Abajo Brings Clandestine Cocktails and Late-Night Bites to Tribeca
Executive chef Angelo Sosa
Hidden bars are nothing new, but still, they continue to open in NYC. Top Chef Angelo Sosa just jumped on the speakeasy train with the debut of Abajo (which means "down" or "under" in Spanish) beneath the Tribeca outpost of Añejo (301 Church Street; 212-920-6270). The bar is offering a fusion of Mexican fare and NYC street food with ingredient-driven cocktails.
Set off to the back of the restaurant, Abajo is a stark contrast to the rest of the open and airy space. To get there, guests walk down a black stairwell with crystal sconces lining one wall — it's so dark, it takes a second or two for the eyes to adjust. A deep-hued mural of agave plants and mezcal makers adorns the opposite wall in the hall.
The space gives off a vibe that marries NYC street culture to Mexican lounge: A tufted-leather banquette is set beneath a covertly located DJ booth, under two wrought-iron windows. Rustic candlelit tables fill the front of the room, and a gently illuminated wooden bar sits against an exposed-brick wall. Graffiti enhances the remaining walls.
The cavernous interior of Abajo
Sosa's goal is to celebrate NYC street food through the lens of Mexican flavors and ingredients. The succinct menu includes seven items, each of which has been bent to entice late-night eaters. The gyro taco combines lamb and pickled vegetables on top of a soft corn tortilla with traditional white and red sauce. "Down and dirty" wings are inspired by the Korean version, though here they're fried and coated in Mexican mole sauce. Fried guacamole is Sosa's variation on a croquette; jalapeno-cilantro-lime mayo and red onion salt accompany it. The "family meal" is one of the heartier items offered in the space; Mexican-spiced rice is cooked in pork broth with slow-braised meat, serrano chiles, habanero sauce, and cotija cheese. "We wanted to be fun, whimsical, reminiscent of New York street food," says Sosa. "Whether you go for wings or a gyro, we wanted to pay homage with Mexican ingredients."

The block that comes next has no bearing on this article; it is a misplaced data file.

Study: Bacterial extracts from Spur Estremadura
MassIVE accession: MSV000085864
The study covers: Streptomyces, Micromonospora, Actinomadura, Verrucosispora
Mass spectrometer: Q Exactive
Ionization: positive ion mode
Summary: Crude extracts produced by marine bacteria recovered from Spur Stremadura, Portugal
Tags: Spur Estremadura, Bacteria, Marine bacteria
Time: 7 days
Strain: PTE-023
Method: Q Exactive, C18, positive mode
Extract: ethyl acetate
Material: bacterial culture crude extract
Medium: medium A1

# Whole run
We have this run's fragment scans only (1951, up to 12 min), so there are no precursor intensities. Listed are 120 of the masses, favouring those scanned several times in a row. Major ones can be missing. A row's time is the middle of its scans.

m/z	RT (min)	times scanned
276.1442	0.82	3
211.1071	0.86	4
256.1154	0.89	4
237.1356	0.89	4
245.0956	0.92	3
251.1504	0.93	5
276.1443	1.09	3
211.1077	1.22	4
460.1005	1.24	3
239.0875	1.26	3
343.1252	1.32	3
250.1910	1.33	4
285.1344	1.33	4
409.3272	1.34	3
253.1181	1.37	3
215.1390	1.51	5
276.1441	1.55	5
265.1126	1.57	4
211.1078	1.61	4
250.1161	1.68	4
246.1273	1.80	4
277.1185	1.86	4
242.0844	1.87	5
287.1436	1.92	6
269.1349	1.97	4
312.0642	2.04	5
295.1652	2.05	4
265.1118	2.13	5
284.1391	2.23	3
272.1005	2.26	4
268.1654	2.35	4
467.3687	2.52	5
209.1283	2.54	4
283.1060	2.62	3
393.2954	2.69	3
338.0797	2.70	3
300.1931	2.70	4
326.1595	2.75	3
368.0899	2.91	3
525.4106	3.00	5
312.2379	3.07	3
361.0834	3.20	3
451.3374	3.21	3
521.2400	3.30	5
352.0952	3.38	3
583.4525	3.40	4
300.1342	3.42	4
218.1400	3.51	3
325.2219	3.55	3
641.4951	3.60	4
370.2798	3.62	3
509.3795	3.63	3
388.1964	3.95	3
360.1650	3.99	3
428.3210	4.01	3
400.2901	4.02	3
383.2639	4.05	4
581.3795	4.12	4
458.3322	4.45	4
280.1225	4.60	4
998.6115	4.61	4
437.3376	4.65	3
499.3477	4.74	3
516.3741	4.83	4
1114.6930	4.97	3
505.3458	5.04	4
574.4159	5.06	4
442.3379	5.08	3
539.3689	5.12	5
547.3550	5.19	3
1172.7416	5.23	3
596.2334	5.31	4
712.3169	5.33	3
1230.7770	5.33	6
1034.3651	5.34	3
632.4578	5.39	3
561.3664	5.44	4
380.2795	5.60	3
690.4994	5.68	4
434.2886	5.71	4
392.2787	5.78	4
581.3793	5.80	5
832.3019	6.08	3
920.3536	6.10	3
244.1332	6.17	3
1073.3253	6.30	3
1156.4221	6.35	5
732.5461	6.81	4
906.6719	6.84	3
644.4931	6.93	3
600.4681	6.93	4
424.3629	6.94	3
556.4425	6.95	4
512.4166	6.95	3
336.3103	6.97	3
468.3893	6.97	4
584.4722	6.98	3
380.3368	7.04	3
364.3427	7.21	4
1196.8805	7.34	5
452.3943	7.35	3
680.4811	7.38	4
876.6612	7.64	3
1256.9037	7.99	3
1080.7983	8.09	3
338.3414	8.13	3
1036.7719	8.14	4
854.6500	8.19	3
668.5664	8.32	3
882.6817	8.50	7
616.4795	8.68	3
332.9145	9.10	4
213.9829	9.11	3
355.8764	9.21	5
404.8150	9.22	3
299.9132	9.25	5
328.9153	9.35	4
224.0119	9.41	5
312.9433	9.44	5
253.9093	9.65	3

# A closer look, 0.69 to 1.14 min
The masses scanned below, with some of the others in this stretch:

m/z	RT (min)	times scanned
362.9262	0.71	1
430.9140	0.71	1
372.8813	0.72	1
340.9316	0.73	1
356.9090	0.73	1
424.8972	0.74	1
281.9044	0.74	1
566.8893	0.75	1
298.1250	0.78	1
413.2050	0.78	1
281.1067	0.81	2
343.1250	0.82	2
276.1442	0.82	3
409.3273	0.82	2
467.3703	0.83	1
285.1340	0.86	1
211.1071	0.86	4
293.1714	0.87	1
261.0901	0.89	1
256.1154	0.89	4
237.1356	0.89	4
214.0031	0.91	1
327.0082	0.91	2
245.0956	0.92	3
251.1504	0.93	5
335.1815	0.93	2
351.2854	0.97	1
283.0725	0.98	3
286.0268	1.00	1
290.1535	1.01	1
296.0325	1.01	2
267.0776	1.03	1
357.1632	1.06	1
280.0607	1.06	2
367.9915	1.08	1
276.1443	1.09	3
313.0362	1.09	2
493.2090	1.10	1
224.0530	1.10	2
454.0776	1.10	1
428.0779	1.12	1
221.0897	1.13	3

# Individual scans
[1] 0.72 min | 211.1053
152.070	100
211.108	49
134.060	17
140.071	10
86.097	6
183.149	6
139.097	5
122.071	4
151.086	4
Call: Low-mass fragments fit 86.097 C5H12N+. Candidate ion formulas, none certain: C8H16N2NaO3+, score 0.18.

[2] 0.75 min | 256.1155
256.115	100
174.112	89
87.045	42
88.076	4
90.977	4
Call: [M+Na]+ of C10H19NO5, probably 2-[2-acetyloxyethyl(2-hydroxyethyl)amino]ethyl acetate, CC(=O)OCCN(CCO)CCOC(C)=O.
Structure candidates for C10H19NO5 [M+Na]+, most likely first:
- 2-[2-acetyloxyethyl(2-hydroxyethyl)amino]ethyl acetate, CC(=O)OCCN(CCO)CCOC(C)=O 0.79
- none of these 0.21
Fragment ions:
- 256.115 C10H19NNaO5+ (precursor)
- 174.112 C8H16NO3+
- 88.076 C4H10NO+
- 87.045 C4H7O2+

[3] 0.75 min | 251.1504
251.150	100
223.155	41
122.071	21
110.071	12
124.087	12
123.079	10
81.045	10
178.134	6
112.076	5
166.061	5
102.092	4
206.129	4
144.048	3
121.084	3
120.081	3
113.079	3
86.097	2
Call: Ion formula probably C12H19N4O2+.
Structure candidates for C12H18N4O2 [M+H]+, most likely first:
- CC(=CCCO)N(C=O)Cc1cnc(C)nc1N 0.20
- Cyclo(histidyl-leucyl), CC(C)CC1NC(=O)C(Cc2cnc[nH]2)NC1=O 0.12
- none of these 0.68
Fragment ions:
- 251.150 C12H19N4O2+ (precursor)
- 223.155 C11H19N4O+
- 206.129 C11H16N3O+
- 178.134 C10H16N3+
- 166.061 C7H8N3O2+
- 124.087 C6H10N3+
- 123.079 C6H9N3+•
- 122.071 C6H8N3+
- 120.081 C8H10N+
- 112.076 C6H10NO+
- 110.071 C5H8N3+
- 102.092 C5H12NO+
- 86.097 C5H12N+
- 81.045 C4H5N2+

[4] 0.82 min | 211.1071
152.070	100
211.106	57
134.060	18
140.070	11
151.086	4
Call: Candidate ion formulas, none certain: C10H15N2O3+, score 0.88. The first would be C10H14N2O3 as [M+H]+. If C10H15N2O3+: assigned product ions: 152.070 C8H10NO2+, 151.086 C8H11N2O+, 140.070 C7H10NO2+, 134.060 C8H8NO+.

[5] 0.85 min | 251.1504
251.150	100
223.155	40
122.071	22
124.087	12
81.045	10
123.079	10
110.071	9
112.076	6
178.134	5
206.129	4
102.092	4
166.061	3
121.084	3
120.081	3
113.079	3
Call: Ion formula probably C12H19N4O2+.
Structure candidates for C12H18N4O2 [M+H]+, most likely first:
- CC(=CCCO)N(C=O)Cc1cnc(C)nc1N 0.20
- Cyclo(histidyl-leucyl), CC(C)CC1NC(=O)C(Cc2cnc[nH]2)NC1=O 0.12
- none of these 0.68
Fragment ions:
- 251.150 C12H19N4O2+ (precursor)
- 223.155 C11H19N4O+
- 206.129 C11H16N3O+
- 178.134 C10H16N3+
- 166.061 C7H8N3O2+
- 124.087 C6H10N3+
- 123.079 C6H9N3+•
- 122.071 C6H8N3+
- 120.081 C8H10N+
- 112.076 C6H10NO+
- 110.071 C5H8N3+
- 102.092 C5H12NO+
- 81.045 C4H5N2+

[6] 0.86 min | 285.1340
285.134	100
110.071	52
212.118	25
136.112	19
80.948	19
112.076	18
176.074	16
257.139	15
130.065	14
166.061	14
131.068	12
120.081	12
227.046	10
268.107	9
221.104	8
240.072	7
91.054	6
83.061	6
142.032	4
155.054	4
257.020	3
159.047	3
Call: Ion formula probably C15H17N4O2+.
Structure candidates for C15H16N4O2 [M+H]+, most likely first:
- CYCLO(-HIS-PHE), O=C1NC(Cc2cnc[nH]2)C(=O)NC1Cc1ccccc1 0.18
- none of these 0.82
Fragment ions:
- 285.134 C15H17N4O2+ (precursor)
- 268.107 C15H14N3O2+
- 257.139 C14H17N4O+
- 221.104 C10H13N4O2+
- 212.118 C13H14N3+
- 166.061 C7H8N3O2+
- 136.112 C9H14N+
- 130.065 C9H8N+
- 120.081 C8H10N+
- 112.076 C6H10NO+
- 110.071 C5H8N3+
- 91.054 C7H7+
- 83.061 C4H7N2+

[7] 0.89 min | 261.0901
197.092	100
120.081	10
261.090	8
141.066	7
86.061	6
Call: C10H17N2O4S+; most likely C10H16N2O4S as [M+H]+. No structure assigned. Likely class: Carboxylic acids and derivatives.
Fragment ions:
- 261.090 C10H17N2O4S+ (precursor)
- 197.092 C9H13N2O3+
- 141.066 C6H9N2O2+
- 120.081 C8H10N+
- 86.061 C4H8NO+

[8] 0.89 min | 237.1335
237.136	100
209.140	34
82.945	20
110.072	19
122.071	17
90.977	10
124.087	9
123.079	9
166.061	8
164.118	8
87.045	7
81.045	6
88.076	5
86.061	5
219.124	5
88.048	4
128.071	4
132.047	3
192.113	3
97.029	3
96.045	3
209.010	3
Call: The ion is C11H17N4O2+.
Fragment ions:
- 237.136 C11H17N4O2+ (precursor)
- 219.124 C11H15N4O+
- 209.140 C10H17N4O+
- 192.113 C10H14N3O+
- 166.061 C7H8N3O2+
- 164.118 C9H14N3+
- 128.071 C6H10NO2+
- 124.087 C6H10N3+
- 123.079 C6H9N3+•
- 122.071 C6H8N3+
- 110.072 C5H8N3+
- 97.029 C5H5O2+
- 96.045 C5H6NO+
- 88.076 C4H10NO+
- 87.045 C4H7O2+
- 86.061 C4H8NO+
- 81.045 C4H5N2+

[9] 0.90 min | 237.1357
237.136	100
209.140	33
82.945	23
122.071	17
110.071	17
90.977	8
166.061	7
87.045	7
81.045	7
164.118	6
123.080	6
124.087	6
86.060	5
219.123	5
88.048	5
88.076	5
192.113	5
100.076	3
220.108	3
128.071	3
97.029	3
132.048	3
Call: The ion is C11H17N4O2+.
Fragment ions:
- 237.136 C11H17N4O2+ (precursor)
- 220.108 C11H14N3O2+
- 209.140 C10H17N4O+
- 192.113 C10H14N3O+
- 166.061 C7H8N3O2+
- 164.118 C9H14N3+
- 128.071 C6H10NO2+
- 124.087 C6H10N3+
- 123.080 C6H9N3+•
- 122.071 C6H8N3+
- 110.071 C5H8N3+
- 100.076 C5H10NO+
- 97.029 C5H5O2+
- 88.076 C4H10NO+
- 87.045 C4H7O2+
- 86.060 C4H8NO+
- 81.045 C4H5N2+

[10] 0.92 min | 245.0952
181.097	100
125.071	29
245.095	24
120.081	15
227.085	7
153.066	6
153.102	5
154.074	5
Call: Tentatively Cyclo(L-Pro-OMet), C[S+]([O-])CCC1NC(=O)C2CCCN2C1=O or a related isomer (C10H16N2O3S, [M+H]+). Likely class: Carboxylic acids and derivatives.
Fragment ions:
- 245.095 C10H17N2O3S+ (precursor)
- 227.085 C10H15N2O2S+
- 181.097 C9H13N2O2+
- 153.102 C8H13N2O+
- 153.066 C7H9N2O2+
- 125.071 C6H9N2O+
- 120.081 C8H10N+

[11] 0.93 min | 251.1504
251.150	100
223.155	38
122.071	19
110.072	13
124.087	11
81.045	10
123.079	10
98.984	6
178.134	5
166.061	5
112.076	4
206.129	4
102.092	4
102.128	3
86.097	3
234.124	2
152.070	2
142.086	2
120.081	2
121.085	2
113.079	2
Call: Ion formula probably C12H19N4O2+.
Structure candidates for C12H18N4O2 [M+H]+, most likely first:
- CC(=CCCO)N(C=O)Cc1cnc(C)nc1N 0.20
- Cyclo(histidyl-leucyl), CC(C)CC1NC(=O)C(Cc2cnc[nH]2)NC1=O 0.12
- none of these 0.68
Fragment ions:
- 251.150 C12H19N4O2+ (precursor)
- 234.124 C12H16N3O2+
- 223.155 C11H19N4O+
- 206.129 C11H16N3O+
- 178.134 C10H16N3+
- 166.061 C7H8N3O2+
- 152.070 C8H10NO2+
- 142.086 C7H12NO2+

The food, though, is merely intended to complement the cocktails, which are supposed to be a main draw of the concept. Sosa worked directly with head bartender Louis Fata to create the list. Look for rare agave and similar Mexican spirits, such as sotol, bacanora, and raicilla. The pair are also working on their own barrel-aged tequilas. Oils, vinegars, and perfumes are used in beverages like the Haas Muzik, a blend of blanco tequila, jalapeño, allspice pineapple nectar, cilantro, and fresh lemon. The One Love is better; Corralejo blanco tequila is shaken with tarragon, honey, fenugreek tomato, and Pernod absinthe and served in a stemmed cocktail glass. The drink is slightly sweet with nice acid and aromatics. The Church Street Swizzle is on the sugary side; it's made with tequila, garam masala tangerine cordial, and mint and served layered with crushed ice in a punch glass.
With several other cocktail-driven spots in the neighborhood, like Belle Reve and Macao, Sosa and his team are trying to fit in to the scene and attract part of the crowd. "This should be a mixology block," says Sosa. "We want to complement and be inspired by our competition."
Abajo is rolling out with a soft opening.
Follow Sara Ventiera on Twitter, @saraventiera.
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